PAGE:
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According to Bailey Ludlam, an analyst with Ballotpedia’s BallotNews.org, the majority of the financially oriented questions focus on three topics: ways to raise revenue, tax exemptions and requiring a two-thirds vote from the state legislature prior to imposing new taxes.

“In light of the current recession, economic issues are at the center of most statewide discussions,” she wrote in a recent analysis of state initiative questions this year

Though legalizing marijuana, a long-standing social issue, will be the biggest November ballot initiative, some supporters are also framing that as a question not of individual rights but of money.

Jeff Wilcox, a supporter of Proposition 19, California’s initiative to legalize the possession and cultivation of marijuana, commissioned a study projecting how much tax money would be generated by a proposed statute in Oakland to license the growing of medical marijuana. The six-month study found the plan would annually reap at least $60 million in taxes and other revenue.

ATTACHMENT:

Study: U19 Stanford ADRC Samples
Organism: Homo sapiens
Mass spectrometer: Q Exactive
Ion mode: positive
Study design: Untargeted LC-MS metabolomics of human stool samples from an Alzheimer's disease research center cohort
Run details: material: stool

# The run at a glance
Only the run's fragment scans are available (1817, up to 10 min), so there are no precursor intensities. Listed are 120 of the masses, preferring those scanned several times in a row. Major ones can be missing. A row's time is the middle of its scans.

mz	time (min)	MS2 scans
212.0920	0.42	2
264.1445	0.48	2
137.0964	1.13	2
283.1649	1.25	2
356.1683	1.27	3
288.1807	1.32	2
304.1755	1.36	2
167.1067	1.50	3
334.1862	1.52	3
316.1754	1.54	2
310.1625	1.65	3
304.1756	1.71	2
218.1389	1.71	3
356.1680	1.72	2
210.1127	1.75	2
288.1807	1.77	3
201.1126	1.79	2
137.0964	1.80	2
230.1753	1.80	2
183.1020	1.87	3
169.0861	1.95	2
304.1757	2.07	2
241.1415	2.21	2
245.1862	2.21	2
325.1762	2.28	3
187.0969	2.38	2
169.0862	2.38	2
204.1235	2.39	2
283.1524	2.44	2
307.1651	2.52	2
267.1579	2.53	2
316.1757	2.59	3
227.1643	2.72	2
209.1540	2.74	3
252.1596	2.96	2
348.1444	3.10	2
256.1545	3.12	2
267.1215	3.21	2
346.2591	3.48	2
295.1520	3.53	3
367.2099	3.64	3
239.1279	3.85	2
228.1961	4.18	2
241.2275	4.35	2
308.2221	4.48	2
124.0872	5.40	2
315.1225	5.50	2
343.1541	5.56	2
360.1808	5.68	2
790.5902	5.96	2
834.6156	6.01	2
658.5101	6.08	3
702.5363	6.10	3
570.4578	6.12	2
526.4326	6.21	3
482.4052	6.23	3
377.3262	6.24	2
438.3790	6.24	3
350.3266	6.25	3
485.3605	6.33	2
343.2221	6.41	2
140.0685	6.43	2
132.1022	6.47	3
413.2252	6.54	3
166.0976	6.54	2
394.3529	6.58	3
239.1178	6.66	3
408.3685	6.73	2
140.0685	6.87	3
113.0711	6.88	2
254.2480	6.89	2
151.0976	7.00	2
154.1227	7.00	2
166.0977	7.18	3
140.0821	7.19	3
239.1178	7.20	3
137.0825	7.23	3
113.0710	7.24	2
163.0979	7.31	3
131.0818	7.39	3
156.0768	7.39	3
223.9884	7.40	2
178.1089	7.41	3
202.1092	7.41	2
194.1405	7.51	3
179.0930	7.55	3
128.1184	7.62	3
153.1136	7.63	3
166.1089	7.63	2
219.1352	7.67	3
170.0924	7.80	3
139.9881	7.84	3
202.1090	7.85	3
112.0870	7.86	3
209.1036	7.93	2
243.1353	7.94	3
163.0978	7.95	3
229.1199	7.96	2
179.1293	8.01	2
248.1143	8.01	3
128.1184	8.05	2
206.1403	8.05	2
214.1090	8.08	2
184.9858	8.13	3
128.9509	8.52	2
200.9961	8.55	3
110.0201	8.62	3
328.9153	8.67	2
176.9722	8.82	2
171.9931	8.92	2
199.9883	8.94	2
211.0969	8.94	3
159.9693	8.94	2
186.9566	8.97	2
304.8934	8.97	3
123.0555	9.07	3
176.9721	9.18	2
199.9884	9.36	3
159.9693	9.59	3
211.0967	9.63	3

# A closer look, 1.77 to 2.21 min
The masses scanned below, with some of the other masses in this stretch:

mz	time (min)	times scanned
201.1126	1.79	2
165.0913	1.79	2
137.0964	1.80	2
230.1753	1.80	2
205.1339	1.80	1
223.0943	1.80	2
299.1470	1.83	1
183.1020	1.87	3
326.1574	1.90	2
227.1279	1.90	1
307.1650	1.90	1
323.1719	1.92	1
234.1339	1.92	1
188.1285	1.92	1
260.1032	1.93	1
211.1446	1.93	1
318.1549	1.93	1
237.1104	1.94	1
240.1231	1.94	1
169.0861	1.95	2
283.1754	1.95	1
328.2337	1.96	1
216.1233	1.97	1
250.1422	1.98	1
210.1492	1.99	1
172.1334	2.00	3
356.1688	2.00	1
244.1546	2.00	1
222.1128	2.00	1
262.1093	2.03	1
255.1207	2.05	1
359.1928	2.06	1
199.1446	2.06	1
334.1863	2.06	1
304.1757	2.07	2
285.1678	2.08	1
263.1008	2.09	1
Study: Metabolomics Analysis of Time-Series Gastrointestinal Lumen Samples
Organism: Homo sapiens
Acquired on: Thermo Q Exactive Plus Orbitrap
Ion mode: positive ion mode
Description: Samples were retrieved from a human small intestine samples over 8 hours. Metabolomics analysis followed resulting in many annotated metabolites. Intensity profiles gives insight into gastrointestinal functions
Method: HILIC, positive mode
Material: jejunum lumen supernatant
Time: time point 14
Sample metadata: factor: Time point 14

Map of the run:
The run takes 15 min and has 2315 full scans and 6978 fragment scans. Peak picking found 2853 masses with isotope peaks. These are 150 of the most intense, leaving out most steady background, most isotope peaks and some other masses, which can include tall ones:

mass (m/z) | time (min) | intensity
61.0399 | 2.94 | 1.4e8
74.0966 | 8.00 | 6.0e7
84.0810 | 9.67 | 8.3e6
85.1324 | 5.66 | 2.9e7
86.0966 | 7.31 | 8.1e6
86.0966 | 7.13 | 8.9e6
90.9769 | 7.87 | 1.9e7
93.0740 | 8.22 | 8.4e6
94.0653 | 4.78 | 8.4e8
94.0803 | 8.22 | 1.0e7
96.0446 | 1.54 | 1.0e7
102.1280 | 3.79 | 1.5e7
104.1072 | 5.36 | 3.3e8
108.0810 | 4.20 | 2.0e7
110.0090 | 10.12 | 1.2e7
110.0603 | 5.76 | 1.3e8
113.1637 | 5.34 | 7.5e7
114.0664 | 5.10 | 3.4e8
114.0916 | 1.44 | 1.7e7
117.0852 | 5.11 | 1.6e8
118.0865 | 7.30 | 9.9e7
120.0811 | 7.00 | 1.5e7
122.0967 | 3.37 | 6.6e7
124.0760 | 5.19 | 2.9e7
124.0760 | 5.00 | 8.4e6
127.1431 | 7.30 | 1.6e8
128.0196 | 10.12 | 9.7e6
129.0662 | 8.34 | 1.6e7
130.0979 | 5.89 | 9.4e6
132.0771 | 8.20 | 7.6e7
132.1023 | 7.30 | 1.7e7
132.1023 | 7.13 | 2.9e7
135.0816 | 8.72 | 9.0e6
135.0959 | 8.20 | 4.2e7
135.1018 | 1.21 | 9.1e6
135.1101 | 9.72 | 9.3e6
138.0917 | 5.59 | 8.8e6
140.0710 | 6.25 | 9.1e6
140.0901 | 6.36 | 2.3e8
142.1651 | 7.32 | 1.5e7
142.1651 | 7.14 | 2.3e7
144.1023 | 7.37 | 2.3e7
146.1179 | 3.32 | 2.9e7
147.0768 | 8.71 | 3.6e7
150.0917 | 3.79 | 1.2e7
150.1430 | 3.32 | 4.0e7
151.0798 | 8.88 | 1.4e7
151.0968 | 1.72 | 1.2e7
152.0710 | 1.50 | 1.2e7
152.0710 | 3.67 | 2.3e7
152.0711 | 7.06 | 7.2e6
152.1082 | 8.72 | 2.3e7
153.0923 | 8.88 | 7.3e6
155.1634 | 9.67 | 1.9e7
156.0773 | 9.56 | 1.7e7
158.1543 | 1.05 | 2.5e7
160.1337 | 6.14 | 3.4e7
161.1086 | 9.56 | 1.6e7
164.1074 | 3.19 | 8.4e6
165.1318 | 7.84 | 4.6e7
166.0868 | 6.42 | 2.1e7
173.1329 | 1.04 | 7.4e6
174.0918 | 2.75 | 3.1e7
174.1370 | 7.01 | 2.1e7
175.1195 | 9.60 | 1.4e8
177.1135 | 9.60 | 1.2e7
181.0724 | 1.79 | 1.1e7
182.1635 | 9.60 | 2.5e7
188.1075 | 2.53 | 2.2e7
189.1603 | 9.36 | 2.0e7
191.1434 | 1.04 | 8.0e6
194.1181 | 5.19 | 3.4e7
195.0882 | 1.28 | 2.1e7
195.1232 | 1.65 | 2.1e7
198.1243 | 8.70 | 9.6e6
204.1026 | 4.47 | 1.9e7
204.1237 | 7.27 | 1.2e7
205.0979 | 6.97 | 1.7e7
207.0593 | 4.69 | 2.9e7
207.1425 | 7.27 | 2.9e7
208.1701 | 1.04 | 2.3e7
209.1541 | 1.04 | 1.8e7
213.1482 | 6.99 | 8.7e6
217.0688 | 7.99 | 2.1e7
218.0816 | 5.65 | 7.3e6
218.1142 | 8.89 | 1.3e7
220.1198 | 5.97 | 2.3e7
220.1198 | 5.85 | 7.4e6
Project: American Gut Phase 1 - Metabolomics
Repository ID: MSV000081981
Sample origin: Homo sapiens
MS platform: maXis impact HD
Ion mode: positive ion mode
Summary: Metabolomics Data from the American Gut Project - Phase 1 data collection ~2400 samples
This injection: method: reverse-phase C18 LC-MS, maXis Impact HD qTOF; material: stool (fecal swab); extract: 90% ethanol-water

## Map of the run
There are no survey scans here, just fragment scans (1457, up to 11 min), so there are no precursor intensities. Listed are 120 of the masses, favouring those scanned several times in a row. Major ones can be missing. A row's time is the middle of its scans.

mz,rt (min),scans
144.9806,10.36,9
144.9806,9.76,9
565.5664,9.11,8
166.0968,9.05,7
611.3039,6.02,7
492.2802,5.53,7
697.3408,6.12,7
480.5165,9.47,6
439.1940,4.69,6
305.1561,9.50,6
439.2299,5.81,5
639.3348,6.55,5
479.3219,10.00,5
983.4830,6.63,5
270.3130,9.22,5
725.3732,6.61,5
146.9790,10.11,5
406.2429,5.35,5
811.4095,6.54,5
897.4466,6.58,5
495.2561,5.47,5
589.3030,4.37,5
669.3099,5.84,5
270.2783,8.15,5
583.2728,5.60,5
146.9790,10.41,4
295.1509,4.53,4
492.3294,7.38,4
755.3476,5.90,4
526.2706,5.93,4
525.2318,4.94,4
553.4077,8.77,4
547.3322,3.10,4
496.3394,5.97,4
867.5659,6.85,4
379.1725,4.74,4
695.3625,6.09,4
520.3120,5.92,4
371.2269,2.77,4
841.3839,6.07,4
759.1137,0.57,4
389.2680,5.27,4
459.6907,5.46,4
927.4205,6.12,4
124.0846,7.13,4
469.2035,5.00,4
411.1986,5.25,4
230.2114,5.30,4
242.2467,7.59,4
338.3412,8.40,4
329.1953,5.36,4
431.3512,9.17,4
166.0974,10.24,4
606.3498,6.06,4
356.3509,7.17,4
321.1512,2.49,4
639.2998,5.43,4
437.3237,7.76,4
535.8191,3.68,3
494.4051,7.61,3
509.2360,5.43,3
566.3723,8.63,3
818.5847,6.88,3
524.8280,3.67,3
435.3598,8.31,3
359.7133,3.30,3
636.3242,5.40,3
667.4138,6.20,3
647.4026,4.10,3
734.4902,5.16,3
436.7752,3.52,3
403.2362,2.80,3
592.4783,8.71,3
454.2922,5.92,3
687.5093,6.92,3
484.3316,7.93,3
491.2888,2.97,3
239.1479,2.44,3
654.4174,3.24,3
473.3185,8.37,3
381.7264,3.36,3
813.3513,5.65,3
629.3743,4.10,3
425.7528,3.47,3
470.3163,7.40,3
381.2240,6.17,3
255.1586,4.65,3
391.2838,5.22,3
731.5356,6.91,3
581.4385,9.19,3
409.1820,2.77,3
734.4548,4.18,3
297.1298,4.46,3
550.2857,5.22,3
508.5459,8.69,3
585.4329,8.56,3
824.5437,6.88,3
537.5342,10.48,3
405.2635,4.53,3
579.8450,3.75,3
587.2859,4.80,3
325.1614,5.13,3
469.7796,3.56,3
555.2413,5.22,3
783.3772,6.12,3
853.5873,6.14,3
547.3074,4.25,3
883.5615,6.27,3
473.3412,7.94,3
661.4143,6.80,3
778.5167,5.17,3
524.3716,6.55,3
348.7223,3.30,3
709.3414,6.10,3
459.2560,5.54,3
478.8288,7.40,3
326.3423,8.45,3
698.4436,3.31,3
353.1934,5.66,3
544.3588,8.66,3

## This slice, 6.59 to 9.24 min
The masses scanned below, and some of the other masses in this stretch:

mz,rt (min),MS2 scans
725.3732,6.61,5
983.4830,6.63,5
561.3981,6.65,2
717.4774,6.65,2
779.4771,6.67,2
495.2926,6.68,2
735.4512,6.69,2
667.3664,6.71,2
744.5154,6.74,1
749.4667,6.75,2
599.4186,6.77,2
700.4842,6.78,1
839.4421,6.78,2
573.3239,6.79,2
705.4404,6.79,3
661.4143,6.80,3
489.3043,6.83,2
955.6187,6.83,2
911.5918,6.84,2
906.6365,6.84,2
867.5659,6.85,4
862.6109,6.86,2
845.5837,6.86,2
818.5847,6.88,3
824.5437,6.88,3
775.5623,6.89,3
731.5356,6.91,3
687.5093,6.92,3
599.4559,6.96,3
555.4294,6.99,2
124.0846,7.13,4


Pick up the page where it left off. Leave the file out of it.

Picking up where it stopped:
Mr. Gerow said Prop 19’s backers have timed their proposal shrewdly, getting the initiative on the ballot when the state is in the midst of a festering budget crisis.

“Timing is the main ingredient in politics,” he said.

Supporters of ballot initiatives also consider whether to put them in the primary or general election to bring out voters and help their preferred candidates.

“If it’s your intent to pass a minimum-wage increase, you might decide on a ballot when only Democratic races are contested,” said the Brookings Institution’s Mr. McDonald.

Many in President George W. Bush’s 2004 re-election campaign have credited Ohio’s anti-gay marriage initiative with boosting conservative turnout that year and provided Mr. Bush with the votes he needed in a very close contest with Sen. John Kerry.

“That was the state that decided the race,” said Larry Sabato, director of University of Virginia’s Center for Politics.

Missouri state Sen. Jane Cunningham, said Republican lawmakers had wanted Prop C on the November ballot, with the idea of boosting Republican Rep. Roy Blunt in the race for the state’s open Senate seat against Democrat Robin Carnahan. But Missouri Senate Democrats threatened to filibuster the proposal, so Republicans accepted the primary ballot as an compromise.

“Still, Missouri was the first state to vote against Obamacare and let everybody know a sleeping giant had awakened and was mad,” Ms. Cunningham said.